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4 Arab Novels You Need to Read This Month

National Novel Writing Month began as a creative writing project that challenges people all over the world to write 50,000 words for a new novel, throughout the month of November. The website helps get people into writing by offering myriad tips for writer’s block, ideas on how to get started, and inspirations to keep you going along the way. Founded with an emphasis on the creation rather than the completed project, NaNoWriMo (the shortened version of the month’s name), the month hopes to inspire people to get into reading and writing more. That’s definitely something we can get board on with here at BarakaBits. Get started with these incredible Arab novels from around the region.

1) Mourid BarghoutiI Saw Ramallah –  Palestinian poet and author wrote this book as a memoir of some of his time growing up in Ramallah. As a young adult, he left Ramallah to study at Cairo University, and in his absence, the the Six Day War of 1967 occurred. The book is Barghouti’s poetic musings about the city, and chronicles the profound sense of longing for one’s homeland. A book that millions of refugees might be able to relate to, Barghouti successfully describes the emotive state of longing, along with some Palestinian history and insight into he plight of the people now and then.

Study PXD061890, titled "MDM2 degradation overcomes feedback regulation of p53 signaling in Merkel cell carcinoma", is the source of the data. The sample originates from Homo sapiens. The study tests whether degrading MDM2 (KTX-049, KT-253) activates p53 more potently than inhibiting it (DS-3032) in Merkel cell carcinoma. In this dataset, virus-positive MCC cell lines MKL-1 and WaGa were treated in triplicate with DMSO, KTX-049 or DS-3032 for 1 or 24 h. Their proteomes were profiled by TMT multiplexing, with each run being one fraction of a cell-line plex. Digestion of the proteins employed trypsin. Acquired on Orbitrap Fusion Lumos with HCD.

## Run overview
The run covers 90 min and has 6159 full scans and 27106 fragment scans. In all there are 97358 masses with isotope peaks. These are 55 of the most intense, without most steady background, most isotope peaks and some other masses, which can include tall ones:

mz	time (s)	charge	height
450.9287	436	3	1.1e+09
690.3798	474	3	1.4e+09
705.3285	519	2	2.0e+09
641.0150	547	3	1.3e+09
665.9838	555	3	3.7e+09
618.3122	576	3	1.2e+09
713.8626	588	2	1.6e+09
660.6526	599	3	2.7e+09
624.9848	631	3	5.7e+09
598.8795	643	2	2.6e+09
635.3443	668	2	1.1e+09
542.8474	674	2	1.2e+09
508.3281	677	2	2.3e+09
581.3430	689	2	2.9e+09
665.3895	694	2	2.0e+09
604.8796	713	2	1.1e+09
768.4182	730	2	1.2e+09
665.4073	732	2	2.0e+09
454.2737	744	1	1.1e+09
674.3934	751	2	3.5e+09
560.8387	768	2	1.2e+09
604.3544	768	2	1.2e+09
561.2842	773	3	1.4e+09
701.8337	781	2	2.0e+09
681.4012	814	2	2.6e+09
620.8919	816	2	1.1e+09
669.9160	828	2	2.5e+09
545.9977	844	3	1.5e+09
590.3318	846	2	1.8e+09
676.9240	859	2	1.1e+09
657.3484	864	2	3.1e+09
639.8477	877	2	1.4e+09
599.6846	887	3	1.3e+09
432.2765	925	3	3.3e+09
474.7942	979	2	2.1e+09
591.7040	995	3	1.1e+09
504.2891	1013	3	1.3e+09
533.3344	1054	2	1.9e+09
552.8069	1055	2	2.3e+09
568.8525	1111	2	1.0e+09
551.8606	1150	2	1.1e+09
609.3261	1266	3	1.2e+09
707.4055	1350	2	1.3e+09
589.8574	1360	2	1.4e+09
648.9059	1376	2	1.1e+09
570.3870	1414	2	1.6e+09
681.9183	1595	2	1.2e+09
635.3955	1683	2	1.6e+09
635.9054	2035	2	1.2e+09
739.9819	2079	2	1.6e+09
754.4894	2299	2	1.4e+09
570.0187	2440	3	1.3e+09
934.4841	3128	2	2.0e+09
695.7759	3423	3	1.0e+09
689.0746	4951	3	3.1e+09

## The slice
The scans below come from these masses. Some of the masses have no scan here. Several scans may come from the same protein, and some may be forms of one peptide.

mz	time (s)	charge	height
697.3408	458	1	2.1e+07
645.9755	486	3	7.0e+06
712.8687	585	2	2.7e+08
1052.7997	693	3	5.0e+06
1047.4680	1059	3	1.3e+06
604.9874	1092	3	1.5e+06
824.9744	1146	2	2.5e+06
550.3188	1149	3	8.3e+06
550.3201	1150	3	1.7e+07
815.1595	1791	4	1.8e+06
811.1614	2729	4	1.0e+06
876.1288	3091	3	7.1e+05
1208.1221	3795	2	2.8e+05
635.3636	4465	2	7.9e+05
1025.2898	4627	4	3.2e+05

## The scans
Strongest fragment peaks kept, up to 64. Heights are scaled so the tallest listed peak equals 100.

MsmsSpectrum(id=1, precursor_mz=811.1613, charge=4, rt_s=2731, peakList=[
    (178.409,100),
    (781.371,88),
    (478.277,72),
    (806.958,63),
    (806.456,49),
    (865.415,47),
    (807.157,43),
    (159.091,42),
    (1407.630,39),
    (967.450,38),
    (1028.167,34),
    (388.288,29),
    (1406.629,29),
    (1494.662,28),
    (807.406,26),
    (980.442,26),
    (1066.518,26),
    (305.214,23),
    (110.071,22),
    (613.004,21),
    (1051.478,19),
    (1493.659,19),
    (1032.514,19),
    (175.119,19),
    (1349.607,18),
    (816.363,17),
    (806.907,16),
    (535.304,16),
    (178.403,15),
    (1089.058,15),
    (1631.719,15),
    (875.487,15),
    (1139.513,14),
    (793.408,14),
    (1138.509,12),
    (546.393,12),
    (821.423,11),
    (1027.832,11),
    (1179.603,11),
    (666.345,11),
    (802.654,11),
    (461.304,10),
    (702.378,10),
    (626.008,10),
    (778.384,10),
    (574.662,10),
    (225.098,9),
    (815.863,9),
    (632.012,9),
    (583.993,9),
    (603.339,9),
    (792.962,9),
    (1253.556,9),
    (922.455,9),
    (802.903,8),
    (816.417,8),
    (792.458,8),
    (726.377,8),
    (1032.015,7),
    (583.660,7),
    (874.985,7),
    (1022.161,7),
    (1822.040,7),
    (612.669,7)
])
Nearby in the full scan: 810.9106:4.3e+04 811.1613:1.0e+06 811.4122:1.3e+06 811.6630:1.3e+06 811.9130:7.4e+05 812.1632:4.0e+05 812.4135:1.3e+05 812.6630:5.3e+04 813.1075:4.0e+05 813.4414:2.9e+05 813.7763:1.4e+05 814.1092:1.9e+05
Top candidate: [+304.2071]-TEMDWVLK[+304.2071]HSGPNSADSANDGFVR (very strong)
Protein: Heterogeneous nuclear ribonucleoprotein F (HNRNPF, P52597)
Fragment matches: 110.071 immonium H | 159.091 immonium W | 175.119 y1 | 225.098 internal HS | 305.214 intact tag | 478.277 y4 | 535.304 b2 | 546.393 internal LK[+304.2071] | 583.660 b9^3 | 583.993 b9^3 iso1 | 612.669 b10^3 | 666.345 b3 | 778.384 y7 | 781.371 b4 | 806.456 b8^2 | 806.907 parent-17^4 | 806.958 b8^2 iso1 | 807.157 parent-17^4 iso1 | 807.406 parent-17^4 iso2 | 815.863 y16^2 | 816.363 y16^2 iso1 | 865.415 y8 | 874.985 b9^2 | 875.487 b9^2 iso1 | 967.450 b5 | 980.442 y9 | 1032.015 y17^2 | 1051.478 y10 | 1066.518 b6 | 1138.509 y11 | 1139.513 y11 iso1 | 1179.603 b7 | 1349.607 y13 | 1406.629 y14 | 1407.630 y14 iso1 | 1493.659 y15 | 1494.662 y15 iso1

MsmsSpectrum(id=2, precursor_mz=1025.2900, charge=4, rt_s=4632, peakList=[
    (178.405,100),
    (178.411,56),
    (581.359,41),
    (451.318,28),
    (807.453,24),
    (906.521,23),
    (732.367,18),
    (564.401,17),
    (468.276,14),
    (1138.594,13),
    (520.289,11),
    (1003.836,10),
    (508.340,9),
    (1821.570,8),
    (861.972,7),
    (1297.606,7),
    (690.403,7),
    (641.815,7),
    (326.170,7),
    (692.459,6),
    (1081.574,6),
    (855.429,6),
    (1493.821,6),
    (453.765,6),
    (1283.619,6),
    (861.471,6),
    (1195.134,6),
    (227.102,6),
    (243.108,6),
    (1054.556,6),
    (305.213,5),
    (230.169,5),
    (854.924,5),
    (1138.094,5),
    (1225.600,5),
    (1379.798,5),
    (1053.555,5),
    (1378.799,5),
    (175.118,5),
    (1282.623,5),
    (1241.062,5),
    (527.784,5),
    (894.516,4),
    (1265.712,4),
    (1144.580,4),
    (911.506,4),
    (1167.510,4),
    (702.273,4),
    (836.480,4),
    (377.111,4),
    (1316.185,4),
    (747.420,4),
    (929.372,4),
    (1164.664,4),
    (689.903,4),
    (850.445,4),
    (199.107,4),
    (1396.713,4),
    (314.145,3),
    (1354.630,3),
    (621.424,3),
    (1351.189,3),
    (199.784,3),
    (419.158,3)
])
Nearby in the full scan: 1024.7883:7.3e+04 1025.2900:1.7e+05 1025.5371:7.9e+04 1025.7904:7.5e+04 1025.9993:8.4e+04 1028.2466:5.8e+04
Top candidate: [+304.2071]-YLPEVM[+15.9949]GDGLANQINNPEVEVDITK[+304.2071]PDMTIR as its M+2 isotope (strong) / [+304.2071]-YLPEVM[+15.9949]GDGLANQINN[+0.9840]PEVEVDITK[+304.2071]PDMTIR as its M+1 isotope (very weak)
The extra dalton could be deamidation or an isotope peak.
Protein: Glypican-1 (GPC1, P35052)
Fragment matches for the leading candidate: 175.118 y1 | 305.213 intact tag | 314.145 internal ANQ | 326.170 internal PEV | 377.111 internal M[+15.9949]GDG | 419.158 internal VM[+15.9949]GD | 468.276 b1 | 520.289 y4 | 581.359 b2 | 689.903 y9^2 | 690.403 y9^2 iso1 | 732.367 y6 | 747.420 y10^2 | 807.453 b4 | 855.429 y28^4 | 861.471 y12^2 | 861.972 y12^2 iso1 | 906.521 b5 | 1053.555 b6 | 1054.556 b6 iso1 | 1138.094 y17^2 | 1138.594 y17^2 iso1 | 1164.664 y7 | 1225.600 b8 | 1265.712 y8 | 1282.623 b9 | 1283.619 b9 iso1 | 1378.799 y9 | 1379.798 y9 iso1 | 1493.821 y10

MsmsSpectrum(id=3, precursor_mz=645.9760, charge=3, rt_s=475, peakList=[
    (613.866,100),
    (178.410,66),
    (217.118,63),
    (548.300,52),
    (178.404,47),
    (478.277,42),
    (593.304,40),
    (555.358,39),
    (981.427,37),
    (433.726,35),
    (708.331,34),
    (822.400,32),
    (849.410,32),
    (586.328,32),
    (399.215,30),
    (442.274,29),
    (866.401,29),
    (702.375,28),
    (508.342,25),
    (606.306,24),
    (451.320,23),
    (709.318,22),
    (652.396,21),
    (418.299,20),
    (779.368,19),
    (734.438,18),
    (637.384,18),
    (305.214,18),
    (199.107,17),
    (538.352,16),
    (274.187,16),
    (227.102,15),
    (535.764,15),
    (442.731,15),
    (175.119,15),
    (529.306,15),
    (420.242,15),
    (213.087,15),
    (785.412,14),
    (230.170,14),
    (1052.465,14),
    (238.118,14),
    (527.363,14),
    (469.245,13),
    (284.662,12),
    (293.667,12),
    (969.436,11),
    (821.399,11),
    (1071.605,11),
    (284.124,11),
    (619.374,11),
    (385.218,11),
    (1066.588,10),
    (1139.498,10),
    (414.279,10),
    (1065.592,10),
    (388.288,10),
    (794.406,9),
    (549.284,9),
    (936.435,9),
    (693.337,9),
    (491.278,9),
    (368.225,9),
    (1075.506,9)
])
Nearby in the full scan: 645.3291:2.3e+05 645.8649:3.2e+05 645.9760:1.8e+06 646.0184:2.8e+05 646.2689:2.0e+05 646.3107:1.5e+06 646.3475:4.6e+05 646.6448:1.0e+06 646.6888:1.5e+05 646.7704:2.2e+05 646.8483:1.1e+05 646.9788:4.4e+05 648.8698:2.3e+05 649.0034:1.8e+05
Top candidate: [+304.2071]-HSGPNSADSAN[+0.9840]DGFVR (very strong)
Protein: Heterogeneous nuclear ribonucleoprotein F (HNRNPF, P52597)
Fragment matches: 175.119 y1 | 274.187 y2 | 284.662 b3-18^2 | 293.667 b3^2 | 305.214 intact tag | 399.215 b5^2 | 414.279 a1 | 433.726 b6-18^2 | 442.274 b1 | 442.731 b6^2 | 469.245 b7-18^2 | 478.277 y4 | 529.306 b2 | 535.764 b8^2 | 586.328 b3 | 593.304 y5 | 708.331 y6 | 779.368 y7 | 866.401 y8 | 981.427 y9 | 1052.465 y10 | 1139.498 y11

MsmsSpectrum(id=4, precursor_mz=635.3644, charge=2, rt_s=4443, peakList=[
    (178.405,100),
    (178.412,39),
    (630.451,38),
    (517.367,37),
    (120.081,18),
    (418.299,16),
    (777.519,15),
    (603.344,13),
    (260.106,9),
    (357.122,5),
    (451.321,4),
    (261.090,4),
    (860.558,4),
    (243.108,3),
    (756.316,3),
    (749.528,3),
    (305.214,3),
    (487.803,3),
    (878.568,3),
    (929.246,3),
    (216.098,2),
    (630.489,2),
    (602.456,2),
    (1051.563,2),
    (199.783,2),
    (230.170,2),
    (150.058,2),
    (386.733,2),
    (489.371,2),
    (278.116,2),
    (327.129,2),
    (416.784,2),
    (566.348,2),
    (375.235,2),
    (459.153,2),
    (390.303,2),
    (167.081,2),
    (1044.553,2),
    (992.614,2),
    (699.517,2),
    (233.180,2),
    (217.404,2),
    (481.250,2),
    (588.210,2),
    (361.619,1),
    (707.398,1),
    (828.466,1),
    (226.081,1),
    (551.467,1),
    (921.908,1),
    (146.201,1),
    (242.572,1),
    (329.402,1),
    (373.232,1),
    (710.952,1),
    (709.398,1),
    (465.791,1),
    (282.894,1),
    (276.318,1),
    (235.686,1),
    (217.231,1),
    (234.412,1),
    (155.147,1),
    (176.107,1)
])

2) Ahdaf Soueif The Map of Love –  This novel begins in 1900 with a character who travels to Egypt and falls in love with an Egyptian nationalist who is committed to promoting his country’s cause. It then fast forwards to 100 years later, to a descendent of the main character who returns to Egypt and finds an old family trunk stuffed with love letters and journals that were exchanged between the two. The author weaves a fascinatingly beautiful story of love, patriotism and life in Egypt both then and now.

 3) Betool KhedairiAbsent – Narrated by a young orphan who was raised by her aunt, this tale describes the significance of absence in the life of this character. Based in Baghdad in the 1970s, the novel describes some of the darkness and loss experienced during those days of war and instability. The novel highlights the female protagonists’ resilience as well as their struggle, emotions and ultimately their ability to survive in a time of war. A beautiful and sometimes hard novel that provides insight into life in Iraq during Suddam Hussein’s rise to power.

4) Naguib Mahfouz The Cairo Trilogy – Easily one of the most descriptive novels ever written about life in the Middle East, this trilogy follows the life of one Egyptian patriarch in Egypt, and the many details of his family life. Beginning with the Egyptian revolution against the British colonizers, the novels represent the many changes experienced in Egyptian daily life. A trilogy so absorbing that once finished, it feels as if a part of your life has finished as well.

For more information: Sign up to begin your novel at NaNoWriMo!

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